Once the patient has stabilized in the intensive care burn unit, the peak of disease progression has passed, and reepithelialization has begun, it may be appropriate to transfer the patient to a regular surgical ward. Reepithelialization usually takes 10-14 days, which is also the approximate length of hospitalization for patients without acute complications.

After the acute period of illness has passed and the patient has survived, mucous membrane sequelae may require surgical intervention.

Fluid resuscitation and nutritional support

Several issues make nutritional support critical. A liquid diet and IV fluid therapy may be necessary.

Fluid and electrolytes may be lost through the disrupted skin barrier, and widespread, painful oral erosions may make feeding difficult. In such cases, pass a soft, flexible feeding tube into the stomach or small bowel, and institute appropriate feedings. Oral antacids may be helpful for discrete oral ulcers.

Profuse diarrhea may result from gastrointestinal involvement, making oral or enteral feeding difficult. Parenteral nutrition may be appropriate.

Increased energy expenditure, such as from increased core body temperature, must be recognized and treated appropriately. Nitrogen balance and other nutritional parameters are useful to estimate nutritional needs and to evaluate the efficacy of nutritional therapy.

Fluid and electrolyte resuscitation are approximately 66-75% of that required for a similarly sized burn wound. Administer warmed fluids through a peripheral intravenous angiocatheter at a site removed from the skin eruptions.

Avoid central venous access if at all possible in order to decrease the risk of line infection. Change all catheters, peripheral or central, at regular intervals.

Monitor the adequacy of fluid resuscitation with the use of a urinary bladder catheter. Minimum urine output for adults is 0.5 mL/kg/h; for children, it is 1 mL/kg/h.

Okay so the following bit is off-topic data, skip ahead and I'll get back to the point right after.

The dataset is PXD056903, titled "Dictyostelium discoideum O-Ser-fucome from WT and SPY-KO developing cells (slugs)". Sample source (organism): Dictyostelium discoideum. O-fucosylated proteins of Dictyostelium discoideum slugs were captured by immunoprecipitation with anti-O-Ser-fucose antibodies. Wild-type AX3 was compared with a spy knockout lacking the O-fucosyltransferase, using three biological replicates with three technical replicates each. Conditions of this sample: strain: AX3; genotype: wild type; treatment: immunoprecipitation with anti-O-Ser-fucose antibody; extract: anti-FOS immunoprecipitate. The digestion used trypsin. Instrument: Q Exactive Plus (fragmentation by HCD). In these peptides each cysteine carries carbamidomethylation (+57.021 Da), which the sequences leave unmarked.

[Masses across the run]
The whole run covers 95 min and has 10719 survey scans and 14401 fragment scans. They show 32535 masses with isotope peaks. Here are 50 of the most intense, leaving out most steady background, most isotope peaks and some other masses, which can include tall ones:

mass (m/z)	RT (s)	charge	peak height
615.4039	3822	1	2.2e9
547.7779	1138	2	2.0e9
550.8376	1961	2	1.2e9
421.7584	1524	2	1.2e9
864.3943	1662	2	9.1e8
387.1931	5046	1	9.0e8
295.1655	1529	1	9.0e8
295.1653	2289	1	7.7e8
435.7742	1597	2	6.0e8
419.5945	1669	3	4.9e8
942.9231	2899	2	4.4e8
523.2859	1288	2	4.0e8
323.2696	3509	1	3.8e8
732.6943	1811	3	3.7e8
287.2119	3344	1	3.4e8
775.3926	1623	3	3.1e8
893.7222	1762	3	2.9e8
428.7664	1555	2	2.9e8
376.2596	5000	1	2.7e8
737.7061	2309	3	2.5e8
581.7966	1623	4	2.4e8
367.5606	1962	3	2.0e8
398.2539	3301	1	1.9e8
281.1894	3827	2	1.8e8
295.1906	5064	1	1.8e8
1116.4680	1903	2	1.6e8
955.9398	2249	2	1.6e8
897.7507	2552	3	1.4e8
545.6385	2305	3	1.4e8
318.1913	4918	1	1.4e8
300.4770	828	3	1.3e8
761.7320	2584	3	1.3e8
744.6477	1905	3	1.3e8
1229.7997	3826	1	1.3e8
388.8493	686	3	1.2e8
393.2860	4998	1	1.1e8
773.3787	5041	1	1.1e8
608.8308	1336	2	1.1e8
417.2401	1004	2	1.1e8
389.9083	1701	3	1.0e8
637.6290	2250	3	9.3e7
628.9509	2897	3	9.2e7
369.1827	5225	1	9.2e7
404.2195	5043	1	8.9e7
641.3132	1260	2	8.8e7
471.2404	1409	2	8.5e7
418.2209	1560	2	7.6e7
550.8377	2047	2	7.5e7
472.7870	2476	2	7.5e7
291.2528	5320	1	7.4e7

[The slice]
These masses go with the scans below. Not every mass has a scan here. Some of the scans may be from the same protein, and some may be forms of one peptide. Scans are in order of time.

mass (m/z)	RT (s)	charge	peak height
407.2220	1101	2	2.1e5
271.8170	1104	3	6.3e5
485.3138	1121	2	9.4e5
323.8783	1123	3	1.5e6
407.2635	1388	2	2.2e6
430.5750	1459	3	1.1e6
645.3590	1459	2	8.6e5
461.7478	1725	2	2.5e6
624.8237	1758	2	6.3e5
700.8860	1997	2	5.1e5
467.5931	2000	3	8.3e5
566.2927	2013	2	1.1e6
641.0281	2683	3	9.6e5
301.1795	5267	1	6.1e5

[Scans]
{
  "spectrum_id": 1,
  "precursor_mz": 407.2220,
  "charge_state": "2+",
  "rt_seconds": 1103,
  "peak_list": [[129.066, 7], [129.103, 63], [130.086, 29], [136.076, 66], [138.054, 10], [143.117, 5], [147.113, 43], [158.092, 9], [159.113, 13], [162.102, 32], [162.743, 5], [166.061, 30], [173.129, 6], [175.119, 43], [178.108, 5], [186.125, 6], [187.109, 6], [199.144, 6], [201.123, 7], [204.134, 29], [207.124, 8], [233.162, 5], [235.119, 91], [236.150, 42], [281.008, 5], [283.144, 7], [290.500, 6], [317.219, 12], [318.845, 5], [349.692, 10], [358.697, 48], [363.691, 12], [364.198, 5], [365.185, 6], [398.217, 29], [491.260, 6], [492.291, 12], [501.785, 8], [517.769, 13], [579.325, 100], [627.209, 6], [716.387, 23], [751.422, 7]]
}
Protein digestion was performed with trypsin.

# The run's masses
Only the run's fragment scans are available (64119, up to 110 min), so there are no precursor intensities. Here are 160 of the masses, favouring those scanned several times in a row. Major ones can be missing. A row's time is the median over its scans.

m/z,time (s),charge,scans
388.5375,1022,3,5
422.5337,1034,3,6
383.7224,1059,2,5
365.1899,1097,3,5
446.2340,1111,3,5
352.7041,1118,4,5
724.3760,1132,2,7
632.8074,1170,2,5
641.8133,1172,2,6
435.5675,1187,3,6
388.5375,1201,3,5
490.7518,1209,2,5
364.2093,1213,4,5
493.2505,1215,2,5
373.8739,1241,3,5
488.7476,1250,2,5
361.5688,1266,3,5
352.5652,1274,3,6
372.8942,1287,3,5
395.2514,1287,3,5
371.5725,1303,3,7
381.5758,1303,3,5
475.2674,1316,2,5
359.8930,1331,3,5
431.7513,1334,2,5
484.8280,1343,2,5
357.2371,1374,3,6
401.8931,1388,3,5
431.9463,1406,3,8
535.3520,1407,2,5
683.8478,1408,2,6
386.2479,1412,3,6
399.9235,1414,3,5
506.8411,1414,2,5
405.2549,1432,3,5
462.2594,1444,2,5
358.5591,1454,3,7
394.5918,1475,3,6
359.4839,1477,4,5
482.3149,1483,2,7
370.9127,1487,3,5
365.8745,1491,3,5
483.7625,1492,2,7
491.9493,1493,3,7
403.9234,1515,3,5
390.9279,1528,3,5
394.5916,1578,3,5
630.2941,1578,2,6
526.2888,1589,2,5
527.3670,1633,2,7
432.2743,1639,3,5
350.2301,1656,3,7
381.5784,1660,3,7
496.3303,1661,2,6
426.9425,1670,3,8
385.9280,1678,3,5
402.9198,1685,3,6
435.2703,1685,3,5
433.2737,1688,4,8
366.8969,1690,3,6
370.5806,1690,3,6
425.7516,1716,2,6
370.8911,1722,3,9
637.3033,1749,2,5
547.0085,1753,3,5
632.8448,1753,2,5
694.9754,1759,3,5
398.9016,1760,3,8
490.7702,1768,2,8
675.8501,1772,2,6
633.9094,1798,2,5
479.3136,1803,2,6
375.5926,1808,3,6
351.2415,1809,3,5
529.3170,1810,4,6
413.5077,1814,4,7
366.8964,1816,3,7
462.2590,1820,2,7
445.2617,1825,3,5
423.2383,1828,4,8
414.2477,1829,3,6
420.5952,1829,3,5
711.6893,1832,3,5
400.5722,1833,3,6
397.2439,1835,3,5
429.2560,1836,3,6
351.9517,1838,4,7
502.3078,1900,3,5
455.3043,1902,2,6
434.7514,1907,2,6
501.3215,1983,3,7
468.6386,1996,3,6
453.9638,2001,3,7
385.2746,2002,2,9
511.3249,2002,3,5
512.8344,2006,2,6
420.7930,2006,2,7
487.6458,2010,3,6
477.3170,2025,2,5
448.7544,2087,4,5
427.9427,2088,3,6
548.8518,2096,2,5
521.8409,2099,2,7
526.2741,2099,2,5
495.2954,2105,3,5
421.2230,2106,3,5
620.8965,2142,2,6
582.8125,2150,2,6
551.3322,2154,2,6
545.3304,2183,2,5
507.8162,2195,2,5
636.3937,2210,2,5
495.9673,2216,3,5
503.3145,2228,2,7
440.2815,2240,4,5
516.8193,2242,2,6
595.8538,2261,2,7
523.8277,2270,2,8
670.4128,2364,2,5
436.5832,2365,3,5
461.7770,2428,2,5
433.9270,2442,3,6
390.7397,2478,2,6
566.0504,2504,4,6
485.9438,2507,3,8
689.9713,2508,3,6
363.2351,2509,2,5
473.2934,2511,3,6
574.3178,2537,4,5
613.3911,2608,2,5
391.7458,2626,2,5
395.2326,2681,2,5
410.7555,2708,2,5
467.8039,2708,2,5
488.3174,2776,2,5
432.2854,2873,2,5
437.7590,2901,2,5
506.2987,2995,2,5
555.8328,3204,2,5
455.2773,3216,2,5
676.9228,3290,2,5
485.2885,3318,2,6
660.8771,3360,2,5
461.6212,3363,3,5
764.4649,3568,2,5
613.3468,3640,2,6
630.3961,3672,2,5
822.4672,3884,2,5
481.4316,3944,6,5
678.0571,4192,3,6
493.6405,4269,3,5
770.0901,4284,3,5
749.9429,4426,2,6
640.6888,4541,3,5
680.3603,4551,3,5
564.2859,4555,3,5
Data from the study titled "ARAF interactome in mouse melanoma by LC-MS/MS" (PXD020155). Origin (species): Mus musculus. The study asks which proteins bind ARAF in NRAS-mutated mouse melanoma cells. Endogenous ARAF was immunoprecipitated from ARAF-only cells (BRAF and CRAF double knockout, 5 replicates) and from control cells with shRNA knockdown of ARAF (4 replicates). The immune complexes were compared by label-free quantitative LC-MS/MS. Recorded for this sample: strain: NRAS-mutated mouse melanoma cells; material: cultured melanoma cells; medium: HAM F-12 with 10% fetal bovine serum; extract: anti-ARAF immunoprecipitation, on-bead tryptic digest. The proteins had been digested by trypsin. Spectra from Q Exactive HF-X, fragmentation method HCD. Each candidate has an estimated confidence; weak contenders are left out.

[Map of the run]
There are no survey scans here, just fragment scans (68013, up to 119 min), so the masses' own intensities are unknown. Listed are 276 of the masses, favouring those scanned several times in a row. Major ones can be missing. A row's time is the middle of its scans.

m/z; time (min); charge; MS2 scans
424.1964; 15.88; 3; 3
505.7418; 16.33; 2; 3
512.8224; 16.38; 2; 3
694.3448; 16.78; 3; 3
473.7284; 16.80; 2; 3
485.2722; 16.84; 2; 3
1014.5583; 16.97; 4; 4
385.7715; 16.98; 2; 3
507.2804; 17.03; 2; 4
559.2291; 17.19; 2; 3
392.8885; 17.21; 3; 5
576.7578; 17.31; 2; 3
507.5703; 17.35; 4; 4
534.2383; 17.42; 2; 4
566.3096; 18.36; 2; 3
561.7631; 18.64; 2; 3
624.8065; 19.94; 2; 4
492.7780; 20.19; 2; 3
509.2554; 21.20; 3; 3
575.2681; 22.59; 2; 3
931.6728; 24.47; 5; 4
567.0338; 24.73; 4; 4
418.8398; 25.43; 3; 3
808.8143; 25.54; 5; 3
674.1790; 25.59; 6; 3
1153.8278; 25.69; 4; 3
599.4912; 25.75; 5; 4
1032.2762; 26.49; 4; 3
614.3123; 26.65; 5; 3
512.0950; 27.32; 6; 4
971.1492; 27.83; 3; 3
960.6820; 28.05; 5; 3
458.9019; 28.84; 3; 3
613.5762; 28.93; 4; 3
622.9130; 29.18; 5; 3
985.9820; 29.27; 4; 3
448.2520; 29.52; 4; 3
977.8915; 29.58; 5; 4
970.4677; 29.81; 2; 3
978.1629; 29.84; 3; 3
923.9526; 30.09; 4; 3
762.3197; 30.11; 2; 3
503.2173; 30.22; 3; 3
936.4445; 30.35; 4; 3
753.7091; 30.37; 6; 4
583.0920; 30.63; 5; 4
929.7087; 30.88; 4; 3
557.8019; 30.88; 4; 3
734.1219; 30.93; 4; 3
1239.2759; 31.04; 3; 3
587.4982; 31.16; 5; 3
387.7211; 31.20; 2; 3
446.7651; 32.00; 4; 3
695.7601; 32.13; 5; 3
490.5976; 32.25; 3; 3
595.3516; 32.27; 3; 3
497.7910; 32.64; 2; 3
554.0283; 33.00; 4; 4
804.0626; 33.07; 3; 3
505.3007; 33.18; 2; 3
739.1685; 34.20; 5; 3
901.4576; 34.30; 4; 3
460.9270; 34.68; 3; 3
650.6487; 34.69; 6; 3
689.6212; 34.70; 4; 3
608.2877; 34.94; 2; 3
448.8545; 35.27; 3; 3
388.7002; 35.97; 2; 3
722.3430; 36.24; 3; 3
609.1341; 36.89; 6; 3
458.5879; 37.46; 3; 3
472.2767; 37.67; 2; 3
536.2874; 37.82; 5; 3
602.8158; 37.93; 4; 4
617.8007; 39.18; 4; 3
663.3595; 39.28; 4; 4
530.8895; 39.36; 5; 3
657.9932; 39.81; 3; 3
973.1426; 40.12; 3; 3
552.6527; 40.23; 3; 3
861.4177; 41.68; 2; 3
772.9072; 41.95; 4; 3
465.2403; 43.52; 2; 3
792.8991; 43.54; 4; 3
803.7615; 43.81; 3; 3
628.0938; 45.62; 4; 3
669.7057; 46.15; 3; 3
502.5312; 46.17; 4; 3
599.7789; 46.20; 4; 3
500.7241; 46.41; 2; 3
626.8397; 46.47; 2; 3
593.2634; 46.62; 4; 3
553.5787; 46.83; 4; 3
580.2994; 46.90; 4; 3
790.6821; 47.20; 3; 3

Pulmonary support

Patients with tracheobronchial involvement may present with hyperventilation and mild hypoxemia. Careful monitoring and aggressive pulmonary support may lead to early detection and treatment of diffuse interstitial pneumonitis and thus prevent the development of acute respiratory distress syndrome (ARDS).

Other supportive care

Maintain thermoregulation by keeping the environmental temperature at 30-32°C, administering only warmed fluids, and using heating lamps or warming blankets.

The use of a pressure support surface, an air or gel mattress, or a specialty bed is recommended to prevent pressure sores. Use antacids, proton pump inhibitors, or histamine 2 blockers to prevent stress ulceration.

Administer subcutaneous heparin to prevent the development of deep venous thrombosis (DVT).



Most patients with erythema multiforme (EM) have an uncomplicated course, with the exception of hosts who are immunocompromised and those with secondary bacterial infections of the skin or the mucosa. Healing of the mucosal areas is usually complete.

Scars and strictures of the esophageal, urethral, vaginal, and anal mucosa rarely occur. However, severe oral involvement may be accompanied by difficulty in consuming food and fluid and can result in dehydration, and vaginal and urethral erosions may cause urinary retention and phimosis. Hematocolpos is the result of genital lesions in teenage females. Severe scarring of the genitourinary tract may cause vaginal and urethral stenosis.

Severe eye complications (20%), such as purulent conjunctivitis, anterior uveitis, panophthalmitis, scarring of the conjunctivae, symblepharon, may result in permanent blindness. Other ocular sequelae may include the following:

  • Epiphora secondary to obstruction of the lacrimal ducts
  • Sjögren-like sicca syndrome of dry eyes, punctate keratitis, corneal pannus, and mucin deficiency in tears
  • In-turned eyelashes, corneal scarring, corneal and conjunctival neovascularization, epithelial proliferation with squamous metaplasia, photophobia, burning eyes, visual impairment

Other complications include the following:

  • Patchwork appearance of the skin, with hypopigmented regions and potential hypertrophic scarring
  • Pneumonia / acute respiratory distress syndrome (ARDS)
  • Dehydration and electrolyte disturbances
  • Possible gastrointestinal (GI) hemorrhage, nephritis, and renal failure


Consultation with the following specialists may be necessary: